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Wednesday, 29 December 2021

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History of the Future was quickly Kindled via your link. Sounds like my cup of tea.

I'm going to suggest a fiction book for next year (you could even start it 1/1/22 and that would be next years book). The Overstory by Richard Powers. The overstory of the book is lots of the current research on trees and forests. Plenty of facts about the magnificent, long lived beings that manufacture the very air we breathe. And that's just a small part of what they contribute to the world. The fiction part is equally as good. It made me even more aware of all I take from the world, while giving back so little. Which is why we have the global climate crisis. Humans burning up the world.

As a counterpart to your current non-fiction and if you find the time, try "The Dawn of Everything" to look into the other direction in time. Not only interesting, but also nicely written (as far as I can judge - English is my second language).

Ah, popular lit. This is a propos, as I am currently making my way through The Lincoln Highway, by Amor Towles, and wondering if it is worth it. I keep thinking of it resembling some popular TV show, with quirky characters who are supposed to be loveable, etc.
I don't need to 'pass the time,' so a fat, mediocre novel isn't really what I want. Yet I will read it all because, darn, I do want to see how it comes out. I sure hope Towles doesn't pull a Dei Ex Machina.

Concerning "deus ex machina", not quite. A pedant speaks (or rather, quotes Wikipedia):

"Deus ex machina is a Latin calque from Greek ἀπὸ μηχανῆς θεός (apò mēkhanês theós) 'god from the machine'. The term was coined from the conventions of ancient Greek theater, where actors who were playing gods were brought onto stage using a machine. The machine could be either a crane (mechane) used to lower actors from above or a riser that brought them up through a trapdoor. Aeschylus introduced the idea, and it was used often to resolve the conflict and conclude the drama. The device is associated mostly with Greek tragedy, although it also appeared in comedies."

Knew you'd want to know that. You may be mixing it up with "the ghost in the machine", a rather different concept.

Best wishes for 2022!

Mike

[That was the origin of it all right, Mike, but in lit crit it has the common meaning as specified.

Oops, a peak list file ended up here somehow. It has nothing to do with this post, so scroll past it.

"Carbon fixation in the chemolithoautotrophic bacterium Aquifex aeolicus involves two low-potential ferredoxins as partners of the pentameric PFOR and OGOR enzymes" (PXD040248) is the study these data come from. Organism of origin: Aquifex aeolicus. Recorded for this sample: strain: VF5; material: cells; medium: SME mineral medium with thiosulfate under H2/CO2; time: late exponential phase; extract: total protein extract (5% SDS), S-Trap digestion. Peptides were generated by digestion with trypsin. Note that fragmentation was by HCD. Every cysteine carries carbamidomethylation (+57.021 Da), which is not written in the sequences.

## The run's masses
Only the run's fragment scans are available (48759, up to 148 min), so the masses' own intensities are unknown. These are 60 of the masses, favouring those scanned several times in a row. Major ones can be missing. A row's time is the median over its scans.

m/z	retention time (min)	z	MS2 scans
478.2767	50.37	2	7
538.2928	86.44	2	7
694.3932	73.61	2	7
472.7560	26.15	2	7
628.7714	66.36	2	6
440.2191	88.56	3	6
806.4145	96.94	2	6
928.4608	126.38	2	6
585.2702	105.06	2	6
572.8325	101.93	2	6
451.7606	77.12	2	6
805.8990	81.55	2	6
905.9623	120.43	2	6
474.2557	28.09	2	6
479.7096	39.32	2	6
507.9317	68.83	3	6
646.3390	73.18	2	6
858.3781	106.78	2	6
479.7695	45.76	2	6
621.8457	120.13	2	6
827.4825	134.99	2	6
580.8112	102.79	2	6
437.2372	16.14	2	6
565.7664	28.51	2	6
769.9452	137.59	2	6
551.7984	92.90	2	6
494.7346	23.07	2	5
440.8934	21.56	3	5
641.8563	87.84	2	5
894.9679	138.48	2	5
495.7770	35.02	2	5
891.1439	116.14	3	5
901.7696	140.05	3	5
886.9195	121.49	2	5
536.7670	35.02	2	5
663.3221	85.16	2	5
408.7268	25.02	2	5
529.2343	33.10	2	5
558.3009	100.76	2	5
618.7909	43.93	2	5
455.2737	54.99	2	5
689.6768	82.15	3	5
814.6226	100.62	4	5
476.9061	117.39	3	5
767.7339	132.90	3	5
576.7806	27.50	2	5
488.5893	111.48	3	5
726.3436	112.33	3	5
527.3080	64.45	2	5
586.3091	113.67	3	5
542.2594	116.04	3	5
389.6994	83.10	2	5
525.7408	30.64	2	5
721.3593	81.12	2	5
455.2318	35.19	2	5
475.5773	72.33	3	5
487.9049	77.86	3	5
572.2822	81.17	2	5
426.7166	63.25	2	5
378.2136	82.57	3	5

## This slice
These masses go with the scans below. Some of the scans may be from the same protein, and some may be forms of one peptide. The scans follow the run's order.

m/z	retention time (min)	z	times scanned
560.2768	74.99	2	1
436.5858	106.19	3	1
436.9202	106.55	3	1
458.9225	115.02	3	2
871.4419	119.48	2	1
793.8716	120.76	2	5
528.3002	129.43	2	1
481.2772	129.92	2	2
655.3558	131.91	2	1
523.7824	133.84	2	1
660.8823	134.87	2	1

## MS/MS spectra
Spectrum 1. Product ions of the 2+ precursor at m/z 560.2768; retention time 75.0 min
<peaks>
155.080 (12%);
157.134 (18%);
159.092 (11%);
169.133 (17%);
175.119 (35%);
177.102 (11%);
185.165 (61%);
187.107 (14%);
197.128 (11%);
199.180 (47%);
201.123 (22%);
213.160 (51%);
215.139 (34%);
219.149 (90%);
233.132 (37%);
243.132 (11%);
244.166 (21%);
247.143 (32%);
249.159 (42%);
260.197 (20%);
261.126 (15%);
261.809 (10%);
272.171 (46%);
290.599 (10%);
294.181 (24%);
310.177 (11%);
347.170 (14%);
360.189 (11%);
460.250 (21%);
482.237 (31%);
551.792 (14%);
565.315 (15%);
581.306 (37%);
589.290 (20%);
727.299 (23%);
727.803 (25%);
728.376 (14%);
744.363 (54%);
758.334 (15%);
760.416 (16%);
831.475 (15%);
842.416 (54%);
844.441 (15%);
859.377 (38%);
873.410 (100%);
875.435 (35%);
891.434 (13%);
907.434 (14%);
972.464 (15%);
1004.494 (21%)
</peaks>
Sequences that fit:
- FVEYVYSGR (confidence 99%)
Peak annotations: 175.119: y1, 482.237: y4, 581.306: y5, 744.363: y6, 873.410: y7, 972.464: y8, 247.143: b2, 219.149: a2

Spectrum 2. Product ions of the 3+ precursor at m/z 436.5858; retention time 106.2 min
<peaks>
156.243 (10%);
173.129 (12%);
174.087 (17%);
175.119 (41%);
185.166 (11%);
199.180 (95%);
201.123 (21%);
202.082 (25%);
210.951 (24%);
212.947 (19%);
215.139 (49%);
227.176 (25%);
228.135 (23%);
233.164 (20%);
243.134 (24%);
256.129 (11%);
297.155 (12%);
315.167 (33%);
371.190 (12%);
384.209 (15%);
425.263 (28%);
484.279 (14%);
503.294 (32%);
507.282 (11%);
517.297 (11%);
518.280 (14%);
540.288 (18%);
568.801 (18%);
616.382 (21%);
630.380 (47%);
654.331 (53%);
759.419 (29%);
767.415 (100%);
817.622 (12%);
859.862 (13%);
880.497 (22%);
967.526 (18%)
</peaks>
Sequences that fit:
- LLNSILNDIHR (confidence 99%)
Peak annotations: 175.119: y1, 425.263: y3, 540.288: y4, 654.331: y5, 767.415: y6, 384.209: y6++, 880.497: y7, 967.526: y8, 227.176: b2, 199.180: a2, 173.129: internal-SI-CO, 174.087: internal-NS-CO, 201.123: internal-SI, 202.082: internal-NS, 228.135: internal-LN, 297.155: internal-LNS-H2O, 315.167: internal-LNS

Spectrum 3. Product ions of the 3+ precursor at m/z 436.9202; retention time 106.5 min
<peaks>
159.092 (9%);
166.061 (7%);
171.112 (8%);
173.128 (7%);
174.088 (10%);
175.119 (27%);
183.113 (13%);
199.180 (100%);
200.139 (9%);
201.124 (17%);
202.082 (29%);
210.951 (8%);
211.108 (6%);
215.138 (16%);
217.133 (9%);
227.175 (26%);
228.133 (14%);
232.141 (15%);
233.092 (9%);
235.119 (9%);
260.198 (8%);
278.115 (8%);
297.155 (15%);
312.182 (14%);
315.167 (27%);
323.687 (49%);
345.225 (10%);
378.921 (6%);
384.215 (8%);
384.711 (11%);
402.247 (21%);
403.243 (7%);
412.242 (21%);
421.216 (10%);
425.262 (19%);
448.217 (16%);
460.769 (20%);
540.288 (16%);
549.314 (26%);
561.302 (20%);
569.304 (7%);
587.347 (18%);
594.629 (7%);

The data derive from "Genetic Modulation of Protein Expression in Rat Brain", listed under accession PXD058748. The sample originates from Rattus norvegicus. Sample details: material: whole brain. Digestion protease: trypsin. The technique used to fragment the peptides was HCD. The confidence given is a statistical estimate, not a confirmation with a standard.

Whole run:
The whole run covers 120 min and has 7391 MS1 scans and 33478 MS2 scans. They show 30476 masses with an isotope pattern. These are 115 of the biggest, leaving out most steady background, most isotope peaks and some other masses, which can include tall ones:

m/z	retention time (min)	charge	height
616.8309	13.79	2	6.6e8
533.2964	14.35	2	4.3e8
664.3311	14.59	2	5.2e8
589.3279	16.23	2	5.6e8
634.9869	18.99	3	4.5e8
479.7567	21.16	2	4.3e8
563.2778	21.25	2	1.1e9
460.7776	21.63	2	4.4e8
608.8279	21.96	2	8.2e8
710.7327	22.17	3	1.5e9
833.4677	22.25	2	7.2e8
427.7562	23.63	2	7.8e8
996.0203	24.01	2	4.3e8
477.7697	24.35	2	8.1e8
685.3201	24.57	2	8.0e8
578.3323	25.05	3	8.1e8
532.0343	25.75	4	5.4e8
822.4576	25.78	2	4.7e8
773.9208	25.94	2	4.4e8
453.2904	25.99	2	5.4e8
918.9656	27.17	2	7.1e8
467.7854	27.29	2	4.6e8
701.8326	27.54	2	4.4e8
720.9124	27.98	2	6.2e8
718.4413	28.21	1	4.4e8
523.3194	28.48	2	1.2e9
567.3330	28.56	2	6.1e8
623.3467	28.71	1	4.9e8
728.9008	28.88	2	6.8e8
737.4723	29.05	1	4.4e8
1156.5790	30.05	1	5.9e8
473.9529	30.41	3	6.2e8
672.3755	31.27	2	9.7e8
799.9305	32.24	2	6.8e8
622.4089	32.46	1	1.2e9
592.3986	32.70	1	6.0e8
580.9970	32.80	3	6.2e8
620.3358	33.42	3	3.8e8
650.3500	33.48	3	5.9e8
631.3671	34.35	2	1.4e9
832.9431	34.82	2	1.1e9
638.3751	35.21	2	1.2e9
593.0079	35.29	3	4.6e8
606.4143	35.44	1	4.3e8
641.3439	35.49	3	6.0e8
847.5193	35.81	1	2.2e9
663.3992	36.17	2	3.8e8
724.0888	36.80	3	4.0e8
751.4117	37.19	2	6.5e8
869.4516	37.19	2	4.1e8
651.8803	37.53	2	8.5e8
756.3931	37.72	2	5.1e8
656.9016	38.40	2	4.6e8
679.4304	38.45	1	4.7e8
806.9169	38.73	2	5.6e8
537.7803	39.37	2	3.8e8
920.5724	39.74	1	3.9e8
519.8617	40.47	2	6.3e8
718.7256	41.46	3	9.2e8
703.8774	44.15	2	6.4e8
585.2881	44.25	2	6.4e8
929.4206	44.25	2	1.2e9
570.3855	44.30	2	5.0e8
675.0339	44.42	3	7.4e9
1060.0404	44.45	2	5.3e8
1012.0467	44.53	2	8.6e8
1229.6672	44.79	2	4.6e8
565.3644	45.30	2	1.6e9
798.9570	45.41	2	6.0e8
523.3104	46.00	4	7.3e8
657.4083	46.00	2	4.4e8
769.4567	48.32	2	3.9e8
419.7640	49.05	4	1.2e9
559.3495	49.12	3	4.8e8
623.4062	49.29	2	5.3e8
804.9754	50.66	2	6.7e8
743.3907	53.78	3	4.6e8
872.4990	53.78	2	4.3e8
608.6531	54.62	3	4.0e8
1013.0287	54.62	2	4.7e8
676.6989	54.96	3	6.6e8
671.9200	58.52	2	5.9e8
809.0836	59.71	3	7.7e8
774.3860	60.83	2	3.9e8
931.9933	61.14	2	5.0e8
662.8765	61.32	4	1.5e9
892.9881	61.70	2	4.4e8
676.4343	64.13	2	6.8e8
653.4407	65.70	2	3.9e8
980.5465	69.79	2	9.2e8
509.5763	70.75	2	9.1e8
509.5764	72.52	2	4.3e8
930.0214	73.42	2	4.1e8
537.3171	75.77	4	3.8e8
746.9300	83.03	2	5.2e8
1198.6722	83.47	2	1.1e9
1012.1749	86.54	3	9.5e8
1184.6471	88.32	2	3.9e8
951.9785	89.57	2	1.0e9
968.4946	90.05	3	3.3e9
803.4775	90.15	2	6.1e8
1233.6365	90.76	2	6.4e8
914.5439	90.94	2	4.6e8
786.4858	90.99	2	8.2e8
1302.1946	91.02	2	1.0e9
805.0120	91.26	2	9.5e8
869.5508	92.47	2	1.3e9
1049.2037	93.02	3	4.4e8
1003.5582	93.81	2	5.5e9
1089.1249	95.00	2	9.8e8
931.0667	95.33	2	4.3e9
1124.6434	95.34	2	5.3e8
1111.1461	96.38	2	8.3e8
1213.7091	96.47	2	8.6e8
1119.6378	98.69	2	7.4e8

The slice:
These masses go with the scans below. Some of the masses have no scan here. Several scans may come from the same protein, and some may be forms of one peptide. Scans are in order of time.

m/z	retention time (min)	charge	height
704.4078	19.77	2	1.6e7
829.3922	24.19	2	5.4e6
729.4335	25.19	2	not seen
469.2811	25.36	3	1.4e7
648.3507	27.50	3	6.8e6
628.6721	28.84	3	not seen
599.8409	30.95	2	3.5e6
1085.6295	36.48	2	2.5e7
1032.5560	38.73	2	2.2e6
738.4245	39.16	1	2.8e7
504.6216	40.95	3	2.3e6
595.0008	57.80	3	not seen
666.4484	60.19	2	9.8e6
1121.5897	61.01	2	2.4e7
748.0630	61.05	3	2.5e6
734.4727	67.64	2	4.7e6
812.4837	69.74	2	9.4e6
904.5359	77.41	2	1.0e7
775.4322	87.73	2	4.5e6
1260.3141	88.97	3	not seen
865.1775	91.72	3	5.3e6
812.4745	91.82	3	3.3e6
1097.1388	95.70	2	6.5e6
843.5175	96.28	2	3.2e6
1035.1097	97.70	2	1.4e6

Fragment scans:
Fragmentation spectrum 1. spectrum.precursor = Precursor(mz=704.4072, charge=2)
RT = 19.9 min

We no longer believe in gods, small case, plural, except perhaps insofar as an author gets to act as one to his or her characters! --Mike]

Hailey's television script, Flight into Danger, set the the standard for disaster movies. I'm not sure if he had Leslie Neilson in mind when he wrote the script for Flight into Danger, but without it we might not have "....and don't call me Shirley."

The ending …

not related but I read an analysis of the chp 24 or the ending of odyssey lately. It is always fascinating how anyone, the Greek included (Homer may be) handle the case that it is obviously impossible for the main character to kill all his clan lead man and live ever after. But the Greek legend is that he did. What should you do.

Why not start reading the Novels of your friend John Camp?

[I have read several! --Mike]

Mike,

It's not really worth pursuing, but I refer you to the difference between the Latin prepositions "ex" and "in". Enough said!

Mike

In my opinion the first A. H. (with John Castle) book "Runway Zero-Eight" is also his best. It's rather short novel with a perfect plot.
I have many other books of A. H. ("Airport" and "Hotel" among them), but none of them is as good.

Many of us cannot own every book that we want but I may have a compromise solution. Most states like Michigan have a statewide library system (ours is called Melcat) that lets you borrow books from almost any library in your state including universities. For instance right now I have on order a DVD lecture by John Szarkowski on Eugène Atget and also a four volume set of books that he did on Atget. Also waiting on these; Vivian Maier : the color work, Picasso & the camera by John Richardson and Deus ex machina by Ralph Gibson. There is no way that I can afford to buy these but being able to just read them is the next best thing.

If you are interested in this contact you local library and see if your state has an inter-loan system. Rarely have I searched for a book and not been able to find it in the state system

The B52s covered Paperback Writer https://www.youtube.com/watch?v=qCdHW9tULHM well worth a look.

I read mostly police procedurals and sci-fi.

John Holland said "His novels will not likely continue to be read, but instead, they will live on in the movies and TV shows they inspired."

Which reminds me of an exchange of dialog in the movie Star Trek IV: The Voyage Home (aka the whale one). The crew travels back in time to present day San Francisco, and Kirk, a lover of old literature attempts to blend in with his verbiage. Spock calls him on it.

Kirk: You're referring to the colorful metaphors? The double-dumb ass on you? You'll see it in the literature of the times. The collected works of Jacqueline Susanne, the novels of Harrold Robbins.

Spock: Ahh. The Giants.


I'd give odds that dialog was from ghost writer Nicholas Meyer.

I watched the original Airport film, in Vienna, dubbed into German, at the time of its release in 1970.

The original aeroplane disaster movie, that provided the template for future 'disaster' movies, is 'The High and the Mighty', 1954. Quite unknown, but rather a good film.

Never read his books. Too busy reading the adventures of James Bond.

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